By Barney Smith
According to the latest Review, which, unusually, came out this year in early July, 2020 was the most aberrant year ever, with primary energy use falling by 4.5 per cent and carbon emissions falling by more than 6 per cent, both being the fastest rate of decline since WWII. The US, India and Russia showed the greatest reduction in demand and, as is becoming customary, the great exception was China, one of only a handful of countries where energy demand actually rose during the year. It is also striking that the carbon intensity of the energy mix – the average carbon emitted per unit of energy used – fell by 1.8%, also one of the largest ever falls in post-war history.
In contrast to this unprecedented overall decline, renewable energy (including biofuels but excluding hydro) grew at a rate of nearly ten per cent. Solar power recorded its largest ever increase of twenty per cent (127GW) while wind power grew by almost as much (111GW) from a somewhat larger base. Wind power still provides the largest single element in the revised renewable power figure. The main driver was China, which accounted for roughly half of the global increase. The expansion in Chinese wind capability (72 GW) is particularly striking.
To reiterate the wording of the Greenbarrel article about last year’s review, one Exajoule (EJ) is a huge amount, being equal to 277.778 terrawatt hours (TWh). The hope is that this provides a basis for comparison, for, as last year, China was the largest individual contributor to renewables growth (1.0 EJ), i.e. more than in 2019 (0.8 EJ) but less than in 2017 and 2018 (1.2 EJ both years) Next was the US (0.4 EJ). Europe, as a region, contributed 0.7 EJ.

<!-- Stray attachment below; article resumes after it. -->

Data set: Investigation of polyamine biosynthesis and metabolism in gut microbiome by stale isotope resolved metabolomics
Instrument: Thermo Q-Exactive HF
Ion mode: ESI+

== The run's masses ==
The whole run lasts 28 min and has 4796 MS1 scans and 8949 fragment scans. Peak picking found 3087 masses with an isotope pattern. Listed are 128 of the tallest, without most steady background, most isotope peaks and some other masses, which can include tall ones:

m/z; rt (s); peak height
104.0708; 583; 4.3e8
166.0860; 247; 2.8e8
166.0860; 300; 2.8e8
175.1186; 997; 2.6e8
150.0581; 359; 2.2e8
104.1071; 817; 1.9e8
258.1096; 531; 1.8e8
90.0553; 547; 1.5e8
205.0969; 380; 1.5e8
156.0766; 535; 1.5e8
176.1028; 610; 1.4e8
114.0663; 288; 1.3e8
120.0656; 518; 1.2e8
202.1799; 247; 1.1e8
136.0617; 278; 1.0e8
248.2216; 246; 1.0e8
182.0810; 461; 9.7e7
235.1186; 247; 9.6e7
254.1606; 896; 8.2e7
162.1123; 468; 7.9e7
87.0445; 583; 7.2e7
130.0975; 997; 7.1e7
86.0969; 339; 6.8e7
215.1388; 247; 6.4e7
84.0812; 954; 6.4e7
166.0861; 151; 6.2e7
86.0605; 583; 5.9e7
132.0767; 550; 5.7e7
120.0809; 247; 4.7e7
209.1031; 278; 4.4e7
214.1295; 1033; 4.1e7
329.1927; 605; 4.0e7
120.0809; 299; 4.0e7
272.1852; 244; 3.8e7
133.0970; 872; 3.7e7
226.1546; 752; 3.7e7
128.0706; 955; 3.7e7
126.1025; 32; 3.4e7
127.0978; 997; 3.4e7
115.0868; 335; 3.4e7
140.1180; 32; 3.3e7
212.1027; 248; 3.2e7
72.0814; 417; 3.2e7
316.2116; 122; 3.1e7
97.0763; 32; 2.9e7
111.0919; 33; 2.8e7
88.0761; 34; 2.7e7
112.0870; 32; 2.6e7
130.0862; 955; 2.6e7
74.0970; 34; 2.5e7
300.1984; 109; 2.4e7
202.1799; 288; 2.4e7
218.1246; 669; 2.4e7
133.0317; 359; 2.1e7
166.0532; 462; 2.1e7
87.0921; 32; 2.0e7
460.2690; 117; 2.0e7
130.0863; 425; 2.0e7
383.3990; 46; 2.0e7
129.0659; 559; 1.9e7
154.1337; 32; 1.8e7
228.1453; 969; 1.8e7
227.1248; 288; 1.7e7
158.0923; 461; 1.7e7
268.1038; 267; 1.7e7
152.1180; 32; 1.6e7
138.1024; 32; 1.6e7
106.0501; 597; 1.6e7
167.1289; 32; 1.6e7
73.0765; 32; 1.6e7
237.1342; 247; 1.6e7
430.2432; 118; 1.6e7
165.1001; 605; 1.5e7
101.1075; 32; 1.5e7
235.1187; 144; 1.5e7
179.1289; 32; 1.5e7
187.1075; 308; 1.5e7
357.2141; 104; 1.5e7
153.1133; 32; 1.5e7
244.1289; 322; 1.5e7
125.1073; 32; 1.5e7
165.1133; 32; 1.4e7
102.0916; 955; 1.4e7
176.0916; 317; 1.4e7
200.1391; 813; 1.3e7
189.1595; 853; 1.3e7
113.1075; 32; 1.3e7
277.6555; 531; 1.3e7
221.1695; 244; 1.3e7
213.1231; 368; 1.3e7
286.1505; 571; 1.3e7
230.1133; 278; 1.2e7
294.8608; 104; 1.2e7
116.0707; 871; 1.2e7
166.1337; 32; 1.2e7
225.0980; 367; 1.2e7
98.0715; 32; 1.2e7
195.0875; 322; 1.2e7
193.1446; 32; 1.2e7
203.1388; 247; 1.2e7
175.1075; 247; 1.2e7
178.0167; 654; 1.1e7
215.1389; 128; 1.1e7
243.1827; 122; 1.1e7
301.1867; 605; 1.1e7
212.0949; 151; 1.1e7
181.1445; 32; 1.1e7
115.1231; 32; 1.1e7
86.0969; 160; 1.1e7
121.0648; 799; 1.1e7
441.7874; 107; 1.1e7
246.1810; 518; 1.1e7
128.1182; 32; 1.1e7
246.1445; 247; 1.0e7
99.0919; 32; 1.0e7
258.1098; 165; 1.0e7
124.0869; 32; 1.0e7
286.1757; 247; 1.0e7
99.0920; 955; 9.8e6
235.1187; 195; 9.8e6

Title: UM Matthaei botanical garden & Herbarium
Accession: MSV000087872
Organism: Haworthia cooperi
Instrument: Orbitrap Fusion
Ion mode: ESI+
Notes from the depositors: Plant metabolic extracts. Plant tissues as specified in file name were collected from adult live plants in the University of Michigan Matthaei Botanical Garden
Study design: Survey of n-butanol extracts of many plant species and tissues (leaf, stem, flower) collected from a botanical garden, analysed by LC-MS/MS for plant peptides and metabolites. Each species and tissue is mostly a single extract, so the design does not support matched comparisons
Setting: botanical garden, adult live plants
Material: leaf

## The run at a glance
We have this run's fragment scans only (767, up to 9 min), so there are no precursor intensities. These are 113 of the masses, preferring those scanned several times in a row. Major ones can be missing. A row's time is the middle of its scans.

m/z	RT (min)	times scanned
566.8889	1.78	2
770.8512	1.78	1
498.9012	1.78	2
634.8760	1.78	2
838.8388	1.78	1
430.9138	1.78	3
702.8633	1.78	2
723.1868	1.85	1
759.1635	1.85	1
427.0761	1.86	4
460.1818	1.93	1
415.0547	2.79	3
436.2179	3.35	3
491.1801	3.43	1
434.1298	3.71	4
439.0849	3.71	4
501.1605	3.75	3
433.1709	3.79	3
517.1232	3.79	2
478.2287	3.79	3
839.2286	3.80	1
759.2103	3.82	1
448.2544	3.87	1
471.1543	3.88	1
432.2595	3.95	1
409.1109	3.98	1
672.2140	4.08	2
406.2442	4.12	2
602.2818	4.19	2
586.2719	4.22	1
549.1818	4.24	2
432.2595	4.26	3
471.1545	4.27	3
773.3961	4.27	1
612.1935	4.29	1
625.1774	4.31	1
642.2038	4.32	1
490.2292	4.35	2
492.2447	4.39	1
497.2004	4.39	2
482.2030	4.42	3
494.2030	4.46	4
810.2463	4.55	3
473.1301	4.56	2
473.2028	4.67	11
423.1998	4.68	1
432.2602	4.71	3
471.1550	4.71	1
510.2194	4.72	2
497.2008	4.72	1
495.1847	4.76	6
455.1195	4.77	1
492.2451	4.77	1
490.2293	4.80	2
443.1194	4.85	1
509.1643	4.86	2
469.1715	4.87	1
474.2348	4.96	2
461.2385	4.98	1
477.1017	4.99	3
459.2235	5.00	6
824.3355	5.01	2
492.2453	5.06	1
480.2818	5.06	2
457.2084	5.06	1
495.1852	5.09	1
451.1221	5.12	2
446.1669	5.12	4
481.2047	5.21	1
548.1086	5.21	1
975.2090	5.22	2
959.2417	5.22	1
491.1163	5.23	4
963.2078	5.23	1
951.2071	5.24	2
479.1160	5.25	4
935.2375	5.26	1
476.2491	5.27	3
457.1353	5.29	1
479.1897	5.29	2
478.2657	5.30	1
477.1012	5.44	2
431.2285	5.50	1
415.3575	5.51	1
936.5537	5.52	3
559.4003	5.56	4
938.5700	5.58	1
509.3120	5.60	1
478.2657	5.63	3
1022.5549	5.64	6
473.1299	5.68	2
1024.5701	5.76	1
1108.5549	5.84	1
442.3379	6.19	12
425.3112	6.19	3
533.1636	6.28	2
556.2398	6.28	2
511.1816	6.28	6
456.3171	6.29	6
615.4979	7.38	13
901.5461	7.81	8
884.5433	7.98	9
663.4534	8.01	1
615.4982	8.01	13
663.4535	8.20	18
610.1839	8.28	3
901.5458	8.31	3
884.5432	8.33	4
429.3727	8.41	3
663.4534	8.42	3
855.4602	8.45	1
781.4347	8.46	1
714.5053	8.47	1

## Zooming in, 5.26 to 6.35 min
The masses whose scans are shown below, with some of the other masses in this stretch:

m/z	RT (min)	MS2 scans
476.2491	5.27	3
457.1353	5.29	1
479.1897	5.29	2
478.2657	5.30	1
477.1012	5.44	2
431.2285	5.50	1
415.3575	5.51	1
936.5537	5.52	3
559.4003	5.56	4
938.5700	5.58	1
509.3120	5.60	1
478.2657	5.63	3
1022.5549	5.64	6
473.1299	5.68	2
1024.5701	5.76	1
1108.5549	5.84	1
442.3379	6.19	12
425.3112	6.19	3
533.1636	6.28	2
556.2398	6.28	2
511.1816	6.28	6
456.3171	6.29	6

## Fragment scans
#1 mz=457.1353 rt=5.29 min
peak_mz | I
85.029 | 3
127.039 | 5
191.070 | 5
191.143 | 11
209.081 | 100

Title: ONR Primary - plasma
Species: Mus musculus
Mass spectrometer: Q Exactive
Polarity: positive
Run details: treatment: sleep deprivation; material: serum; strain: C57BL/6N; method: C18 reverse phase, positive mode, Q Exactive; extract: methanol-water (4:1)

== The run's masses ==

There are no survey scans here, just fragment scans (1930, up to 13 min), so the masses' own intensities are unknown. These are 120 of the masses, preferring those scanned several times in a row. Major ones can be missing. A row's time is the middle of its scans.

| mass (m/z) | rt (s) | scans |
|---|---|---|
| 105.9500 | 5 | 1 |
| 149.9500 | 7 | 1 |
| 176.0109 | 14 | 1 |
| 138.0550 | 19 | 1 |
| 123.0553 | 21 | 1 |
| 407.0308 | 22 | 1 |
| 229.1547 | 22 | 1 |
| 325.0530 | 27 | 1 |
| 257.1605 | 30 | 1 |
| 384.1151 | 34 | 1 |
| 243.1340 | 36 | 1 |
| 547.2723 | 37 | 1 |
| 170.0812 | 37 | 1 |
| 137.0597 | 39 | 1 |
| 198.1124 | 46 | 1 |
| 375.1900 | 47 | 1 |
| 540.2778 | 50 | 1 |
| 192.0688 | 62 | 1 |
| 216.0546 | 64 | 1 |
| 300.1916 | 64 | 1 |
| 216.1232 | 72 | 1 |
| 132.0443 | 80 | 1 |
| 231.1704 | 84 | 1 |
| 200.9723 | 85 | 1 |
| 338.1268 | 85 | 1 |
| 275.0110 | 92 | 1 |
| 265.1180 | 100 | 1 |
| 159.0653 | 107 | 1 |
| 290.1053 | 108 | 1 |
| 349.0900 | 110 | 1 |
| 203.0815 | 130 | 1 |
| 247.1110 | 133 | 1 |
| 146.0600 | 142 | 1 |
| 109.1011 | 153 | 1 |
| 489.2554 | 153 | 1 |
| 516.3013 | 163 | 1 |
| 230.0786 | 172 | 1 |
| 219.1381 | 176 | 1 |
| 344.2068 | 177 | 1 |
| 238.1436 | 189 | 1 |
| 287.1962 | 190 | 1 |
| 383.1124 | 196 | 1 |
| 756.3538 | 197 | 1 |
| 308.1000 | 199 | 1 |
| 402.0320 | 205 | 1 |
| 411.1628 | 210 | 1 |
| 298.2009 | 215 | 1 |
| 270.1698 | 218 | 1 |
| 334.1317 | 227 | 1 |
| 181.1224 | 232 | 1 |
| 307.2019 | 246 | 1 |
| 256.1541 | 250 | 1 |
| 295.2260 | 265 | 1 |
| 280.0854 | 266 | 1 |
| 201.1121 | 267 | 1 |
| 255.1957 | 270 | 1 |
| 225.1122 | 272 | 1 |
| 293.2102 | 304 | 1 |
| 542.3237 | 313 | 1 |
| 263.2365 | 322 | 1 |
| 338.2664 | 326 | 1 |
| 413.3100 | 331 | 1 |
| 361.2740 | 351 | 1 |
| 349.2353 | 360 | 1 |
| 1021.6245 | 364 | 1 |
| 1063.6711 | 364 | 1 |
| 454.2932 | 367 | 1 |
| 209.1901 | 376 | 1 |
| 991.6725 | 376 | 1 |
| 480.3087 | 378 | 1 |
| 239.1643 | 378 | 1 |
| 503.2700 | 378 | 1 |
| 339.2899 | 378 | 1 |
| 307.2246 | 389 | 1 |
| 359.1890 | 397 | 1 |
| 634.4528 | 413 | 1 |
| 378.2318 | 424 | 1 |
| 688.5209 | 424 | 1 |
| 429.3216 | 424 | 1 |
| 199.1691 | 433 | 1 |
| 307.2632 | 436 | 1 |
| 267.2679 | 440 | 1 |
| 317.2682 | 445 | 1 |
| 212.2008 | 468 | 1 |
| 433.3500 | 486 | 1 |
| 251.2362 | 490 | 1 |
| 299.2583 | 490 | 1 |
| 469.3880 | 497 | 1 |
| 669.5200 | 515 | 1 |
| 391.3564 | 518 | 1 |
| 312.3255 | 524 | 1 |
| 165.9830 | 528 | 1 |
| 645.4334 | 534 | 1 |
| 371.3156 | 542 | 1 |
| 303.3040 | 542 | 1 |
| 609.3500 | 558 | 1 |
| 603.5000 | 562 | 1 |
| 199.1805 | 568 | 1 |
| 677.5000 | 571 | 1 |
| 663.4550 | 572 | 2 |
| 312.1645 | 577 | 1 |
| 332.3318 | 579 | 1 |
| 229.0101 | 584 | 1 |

This review continues last year’s welcome innovation of including information on those minerals which will be increasingly important in the move away from hydrocarbons. But the statistical picture has not improved. The prices of Cobalt and Lithium continue to be well down on the spike in 2017 and 2018, with a resulting small reduction in production in both Australia and Chile (only China increased its production of lithium). China continued to produce over half of the world’s rare earth and more than seventy per cent of its’ natural graphite. The world’s over-reliance on cobalt from the Democratic Republic of Congo (DRC) has only increased. In 2020, 67 per cent of the world’s cobalt came from the DRC, up from some 58 per cent in 2019. (The UK production of all these strategic metals continues to be statistically irrelevant)
This is the Seventieth Annual Survey. An accurate account of Energy in 2020 is vital, but the longer term now looms as well. We also need to consider the future impact of climate change and decarbonisation, measured not in individual years, but in decades. As the CEO of BP says in his introduction to this year’s survey “Since the Paris Conference of Parties (COP21) in 2015 there has been a huge increase in countries’ ambitions to decarbonise. Around 70% of the world’s carbon emissions are now covered by net zero targets and pledges. But this rising ambition has yet to be translated into a decisive reduction in emissions. The next big staging post for that challenge will occur later this year in Glasgow, Scotland which will host COP26 – arguably the most important UN climate change conference since the Paris meeting.”
“…companies like BP.…that are committed to ‘greening’ have a hugely significant part to play in achieving the Paris goals. Yes, the world needs more low carbon companies. But maybe more than anything, it also needs existing energy companies to decarbonize and [to] use their scale and expertise to help bring about the deep and complex rewiring and replumbing of the global energy system that the world wants and needs to see over the next 30 years”.
By way of a postscript, it is worth noting that the rate of overall decline in carbon emissions in 2020 is similar to what the world needs to average each year for the next 30 years to be on track to meet the aim of the Paris Agreement. A rather daunting task!